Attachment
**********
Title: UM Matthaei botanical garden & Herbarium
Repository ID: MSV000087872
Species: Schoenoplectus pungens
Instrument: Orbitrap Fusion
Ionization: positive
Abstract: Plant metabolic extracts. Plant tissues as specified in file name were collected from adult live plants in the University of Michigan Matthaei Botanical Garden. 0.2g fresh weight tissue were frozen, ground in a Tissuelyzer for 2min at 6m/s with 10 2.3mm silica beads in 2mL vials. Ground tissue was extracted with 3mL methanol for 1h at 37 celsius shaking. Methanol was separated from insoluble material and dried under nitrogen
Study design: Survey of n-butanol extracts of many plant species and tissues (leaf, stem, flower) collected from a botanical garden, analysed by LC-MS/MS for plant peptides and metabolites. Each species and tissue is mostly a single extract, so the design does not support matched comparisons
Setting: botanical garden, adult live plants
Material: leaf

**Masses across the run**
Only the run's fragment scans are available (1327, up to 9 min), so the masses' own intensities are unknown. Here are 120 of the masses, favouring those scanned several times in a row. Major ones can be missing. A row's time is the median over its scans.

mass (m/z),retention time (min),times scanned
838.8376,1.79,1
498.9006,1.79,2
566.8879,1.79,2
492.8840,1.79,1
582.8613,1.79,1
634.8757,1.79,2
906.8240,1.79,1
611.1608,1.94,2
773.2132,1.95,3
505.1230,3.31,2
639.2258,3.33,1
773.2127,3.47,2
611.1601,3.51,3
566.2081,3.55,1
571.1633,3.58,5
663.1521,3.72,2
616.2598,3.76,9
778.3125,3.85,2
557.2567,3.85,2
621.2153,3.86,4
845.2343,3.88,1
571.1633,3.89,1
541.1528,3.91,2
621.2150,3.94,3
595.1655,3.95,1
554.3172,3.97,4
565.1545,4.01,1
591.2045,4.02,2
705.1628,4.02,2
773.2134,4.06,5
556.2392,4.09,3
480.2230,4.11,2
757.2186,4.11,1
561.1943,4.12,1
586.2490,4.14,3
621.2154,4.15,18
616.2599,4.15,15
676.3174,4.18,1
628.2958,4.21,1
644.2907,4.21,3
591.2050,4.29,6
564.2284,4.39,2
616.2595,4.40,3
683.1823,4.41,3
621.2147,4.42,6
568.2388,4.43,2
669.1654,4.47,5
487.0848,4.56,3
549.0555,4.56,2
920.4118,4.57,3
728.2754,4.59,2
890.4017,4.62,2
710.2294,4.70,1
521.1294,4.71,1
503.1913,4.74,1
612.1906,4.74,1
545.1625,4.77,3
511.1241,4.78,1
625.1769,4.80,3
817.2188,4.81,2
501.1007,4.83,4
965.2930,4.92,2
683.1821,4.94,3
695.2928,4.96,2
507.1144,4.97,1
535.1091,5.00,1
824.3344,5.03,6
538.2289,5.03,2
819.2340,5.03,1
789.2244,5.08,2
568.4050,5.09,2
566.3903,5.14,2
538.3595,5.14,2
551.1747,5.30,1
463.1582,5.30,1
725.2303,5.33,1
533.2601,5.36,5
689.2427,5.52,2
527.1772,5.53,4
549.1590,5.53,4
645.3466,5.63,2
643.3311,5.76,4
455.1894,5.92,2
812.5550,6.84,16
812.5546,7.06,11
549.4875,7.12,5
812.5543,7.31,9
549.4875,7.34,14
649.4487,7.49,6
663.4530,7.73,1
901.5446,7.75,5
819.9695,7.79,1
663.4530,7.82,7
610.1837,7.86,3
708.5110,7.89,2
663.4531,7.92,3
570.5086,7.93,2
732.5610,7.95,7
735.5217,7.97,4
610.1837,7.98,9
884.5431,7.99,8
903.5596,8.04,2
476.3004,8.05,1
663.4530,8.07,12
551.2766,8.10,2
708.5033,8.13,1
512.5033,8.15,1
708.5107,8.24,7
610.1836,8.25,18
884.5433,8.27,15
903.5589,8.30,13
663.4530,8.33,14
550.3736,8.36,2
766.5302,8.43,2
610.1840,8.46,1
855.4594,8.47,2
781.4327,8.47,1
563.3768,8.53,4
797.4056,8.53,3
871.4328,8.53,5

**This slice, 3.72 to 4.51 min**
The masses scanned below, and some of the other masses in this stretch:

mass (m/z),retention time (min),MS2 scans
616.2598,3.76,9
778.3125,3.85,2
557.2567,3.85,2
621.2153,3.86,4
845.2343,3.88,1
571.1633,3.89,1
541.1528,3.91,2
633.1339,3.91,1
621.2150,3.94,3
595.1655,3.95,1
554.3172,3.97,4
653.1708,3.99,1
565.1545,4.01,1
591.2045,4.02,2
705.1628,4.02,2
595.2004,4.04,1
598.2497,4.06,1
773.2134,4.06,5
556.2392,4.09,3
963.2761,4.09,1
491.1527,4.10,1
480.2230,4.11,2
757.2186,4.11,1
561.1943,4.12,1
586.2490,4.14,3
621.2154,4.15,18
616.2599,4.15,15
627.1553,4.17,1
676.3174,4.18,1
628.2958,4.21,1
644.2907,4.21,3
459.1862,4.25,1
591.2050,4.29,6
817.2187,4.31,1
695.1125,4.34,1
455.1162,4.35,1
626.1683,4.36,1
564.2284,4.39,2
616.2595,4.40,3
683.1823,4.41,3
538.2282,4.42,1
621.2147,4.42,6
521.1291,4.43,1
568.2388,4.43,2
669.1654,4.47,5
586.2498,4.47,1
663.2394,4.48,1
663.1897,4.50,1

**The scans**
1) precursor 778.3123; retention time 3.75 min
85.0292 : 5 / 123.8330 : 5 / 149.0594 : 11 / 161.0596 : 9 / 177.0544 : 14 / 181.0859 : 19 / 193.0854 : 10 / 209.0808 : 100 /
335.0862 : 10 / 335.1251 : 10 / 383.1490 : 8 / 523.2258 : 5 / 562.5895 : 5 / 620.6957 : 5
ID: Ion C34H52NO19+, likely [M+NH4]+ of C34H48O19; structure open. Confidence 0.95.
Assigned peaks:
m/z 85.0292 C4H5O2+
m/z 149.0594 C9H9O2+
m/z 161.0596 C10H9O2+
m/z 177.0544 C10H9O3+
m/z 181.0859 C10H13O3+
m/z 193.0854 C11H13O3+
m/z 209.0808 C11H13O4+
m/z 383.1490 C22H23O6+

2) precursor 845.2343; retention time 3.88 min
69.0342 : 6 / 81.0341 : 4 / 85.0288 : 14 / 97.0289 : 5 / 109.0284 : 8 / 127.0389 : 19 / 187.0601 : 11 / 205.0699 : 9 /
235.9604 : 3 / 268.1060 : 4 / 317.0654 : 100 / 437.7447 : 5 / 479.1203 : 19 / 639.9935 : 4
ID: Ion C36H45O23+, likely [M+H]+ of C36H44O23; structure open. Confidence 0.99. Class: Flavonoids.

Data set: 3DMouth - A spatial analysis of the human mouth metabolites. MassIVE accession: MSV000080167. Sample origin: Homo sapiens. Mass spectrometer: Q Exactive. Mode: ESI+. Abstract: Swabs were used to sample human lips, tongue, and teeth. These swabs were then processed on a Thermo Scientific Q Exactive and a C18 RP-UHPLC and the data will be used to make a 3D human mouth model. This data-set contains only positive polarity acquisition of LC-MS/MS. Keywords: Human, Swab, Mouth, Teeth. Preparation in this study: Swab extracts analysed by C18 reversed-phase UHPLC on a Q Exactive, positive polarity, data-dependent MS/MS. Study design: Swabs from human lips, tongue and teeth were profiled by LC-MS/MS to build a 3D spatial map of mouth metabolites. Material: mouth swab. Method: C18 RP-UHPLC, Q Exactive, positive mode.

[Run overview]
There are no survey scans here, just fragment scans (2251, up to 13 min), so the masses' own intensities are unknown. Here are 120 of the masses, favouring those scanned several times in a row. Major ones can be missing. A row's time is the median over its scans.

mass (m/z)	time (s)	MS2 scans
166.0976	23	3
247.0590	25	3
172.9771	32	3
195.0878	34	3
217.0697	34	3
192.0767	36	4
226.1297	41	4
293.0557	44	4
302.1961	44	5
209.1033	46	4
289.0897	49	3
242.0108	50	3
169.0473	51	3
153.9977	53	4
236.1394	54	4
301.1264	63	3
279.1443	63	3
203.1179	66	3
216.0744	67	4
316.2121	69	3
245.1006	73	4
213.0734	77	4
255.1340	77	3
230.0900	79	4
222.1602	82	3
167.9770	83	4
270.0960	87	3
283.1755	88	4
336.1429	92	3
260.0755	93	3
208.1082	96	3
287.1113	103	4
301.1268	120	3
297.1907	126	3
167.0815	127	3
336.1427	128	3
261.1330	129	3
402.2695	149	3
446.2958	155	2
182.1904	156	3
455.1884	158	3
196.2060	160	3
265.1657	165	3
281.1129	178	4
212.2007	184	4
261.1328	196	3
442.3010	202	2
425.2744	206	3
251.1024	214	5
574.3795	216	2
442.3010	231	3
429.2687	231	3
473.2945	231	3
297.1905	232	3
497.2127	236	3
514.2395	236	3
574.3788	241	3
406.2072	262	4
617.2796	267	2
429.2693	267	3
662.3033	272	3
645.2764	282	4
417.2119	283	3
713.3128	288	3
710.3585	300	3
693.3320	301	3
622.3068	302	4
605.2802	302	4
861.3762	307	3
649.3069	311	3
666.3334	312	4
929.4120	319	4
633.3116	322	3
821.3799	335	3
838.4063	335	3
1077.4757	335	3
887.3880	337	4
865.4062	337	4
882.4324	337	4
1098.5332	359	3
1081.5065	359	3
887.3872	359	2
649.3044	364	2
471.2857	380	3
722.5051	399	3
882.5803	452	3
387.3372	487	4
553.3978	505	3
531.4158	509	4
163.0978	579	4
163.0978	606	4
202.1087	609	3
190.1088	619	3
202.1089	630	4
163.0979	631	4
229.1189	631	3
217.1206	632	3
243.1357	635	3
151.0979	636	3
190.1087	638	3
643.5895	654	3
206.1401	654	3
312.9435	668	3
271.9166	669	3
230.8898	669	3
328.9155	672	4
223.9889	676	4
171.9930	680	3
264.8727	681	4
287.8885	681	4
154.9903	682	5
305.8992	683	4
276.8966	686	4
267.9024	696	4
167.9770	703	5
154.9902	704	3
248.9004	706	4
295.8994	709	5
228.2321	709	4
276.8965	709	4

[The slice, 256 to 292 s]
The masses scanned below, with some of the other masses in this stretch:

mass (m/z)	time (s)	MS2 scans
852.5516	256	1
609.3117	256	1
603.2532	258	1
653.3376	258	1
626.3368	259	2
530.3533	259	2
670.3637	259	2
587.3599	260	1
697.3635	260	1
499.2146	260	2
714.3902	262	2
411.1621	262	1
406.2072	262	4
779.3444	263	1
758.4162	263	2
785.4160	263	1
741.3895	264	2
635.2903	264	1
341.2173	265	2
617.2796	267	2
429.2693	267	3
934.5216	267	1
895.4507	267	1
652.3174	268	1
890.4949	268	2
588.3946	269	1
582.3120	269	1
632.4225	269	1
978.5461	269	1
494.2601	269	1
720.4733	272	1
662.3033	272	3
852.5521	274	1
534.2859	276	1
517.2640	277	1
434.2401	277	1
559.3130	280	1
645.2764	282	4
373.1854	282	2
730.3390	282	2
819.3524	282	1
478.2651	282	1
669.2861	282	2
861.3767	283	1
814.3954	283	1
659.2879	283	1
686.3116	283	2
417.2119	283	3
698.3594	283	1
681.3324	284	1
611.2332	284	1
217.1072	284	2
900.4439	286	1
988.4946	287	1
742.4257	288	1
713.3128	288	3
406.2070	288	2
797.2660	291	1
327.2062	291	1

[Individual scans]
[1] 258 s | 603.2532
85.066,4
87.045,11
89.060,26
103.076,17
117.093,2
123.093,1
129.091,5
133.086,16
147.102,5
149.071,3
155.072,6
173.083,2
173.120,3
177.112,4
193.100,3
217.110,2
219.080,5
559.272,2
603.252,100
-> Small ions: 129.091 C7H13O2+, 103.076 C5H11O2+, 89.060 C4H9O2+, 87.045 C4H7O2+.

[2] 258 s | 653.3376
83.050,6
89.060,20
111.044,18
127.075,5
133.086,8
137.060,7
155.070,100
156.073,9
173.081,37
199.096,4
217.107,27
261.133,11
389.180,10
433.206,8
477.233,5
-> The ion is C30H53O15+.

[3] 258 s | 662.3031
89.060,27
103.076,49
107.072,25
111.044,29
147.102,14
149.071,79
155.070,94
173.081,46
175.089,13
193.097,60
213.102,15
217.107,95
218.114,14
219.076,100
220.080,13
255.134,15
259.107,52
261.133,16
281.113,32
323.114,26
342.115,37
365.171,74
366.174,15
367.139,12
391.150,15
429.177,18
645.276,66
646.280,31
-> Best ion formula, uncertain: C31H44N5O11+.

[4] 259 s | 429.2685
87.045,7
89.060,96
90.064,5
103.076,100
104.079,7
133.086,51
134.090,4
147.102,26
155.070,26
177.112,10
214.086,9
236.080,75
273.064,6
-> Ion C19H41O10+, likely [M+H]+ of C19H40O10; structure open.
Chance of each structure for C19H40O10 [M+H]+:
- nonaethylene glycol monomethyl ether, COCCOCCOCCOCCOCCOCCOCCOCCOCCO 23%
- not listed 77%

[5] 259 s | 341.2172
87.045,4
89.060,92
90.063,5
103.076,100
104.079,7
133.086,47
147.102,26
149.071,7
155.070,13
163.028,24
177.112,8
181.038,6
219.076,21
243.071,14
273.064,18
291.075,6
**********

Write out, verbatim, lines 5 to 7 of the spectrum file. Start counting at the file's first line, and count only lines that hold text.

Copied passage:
Ionization: positive
Abstract: Plant metabolic extracts. Plant tissues as specified in file name were collected from adult live plants in the University of Michigan Matthaei Botanical Garden. 0.2g fresh weight tissue were frozen, ground in a Tissuelyzer for 2min at 6m/s with 10 2.3mm silica beads in 2mL vials. Ground tissue was extracted with 3mL methanol for 1h at 37 celsius shaking. Methanol was separated from insoluble material and dried under nitrogen
Study design: Survey of n-butanol extracts of many plant species and tissues (leaf, stem, flower) collected from a botanical garden, analysed by LC-MS/MS for plant peptides and metabolites. Each species and tissue is mostly a single extract, so the design does not support matched comparisons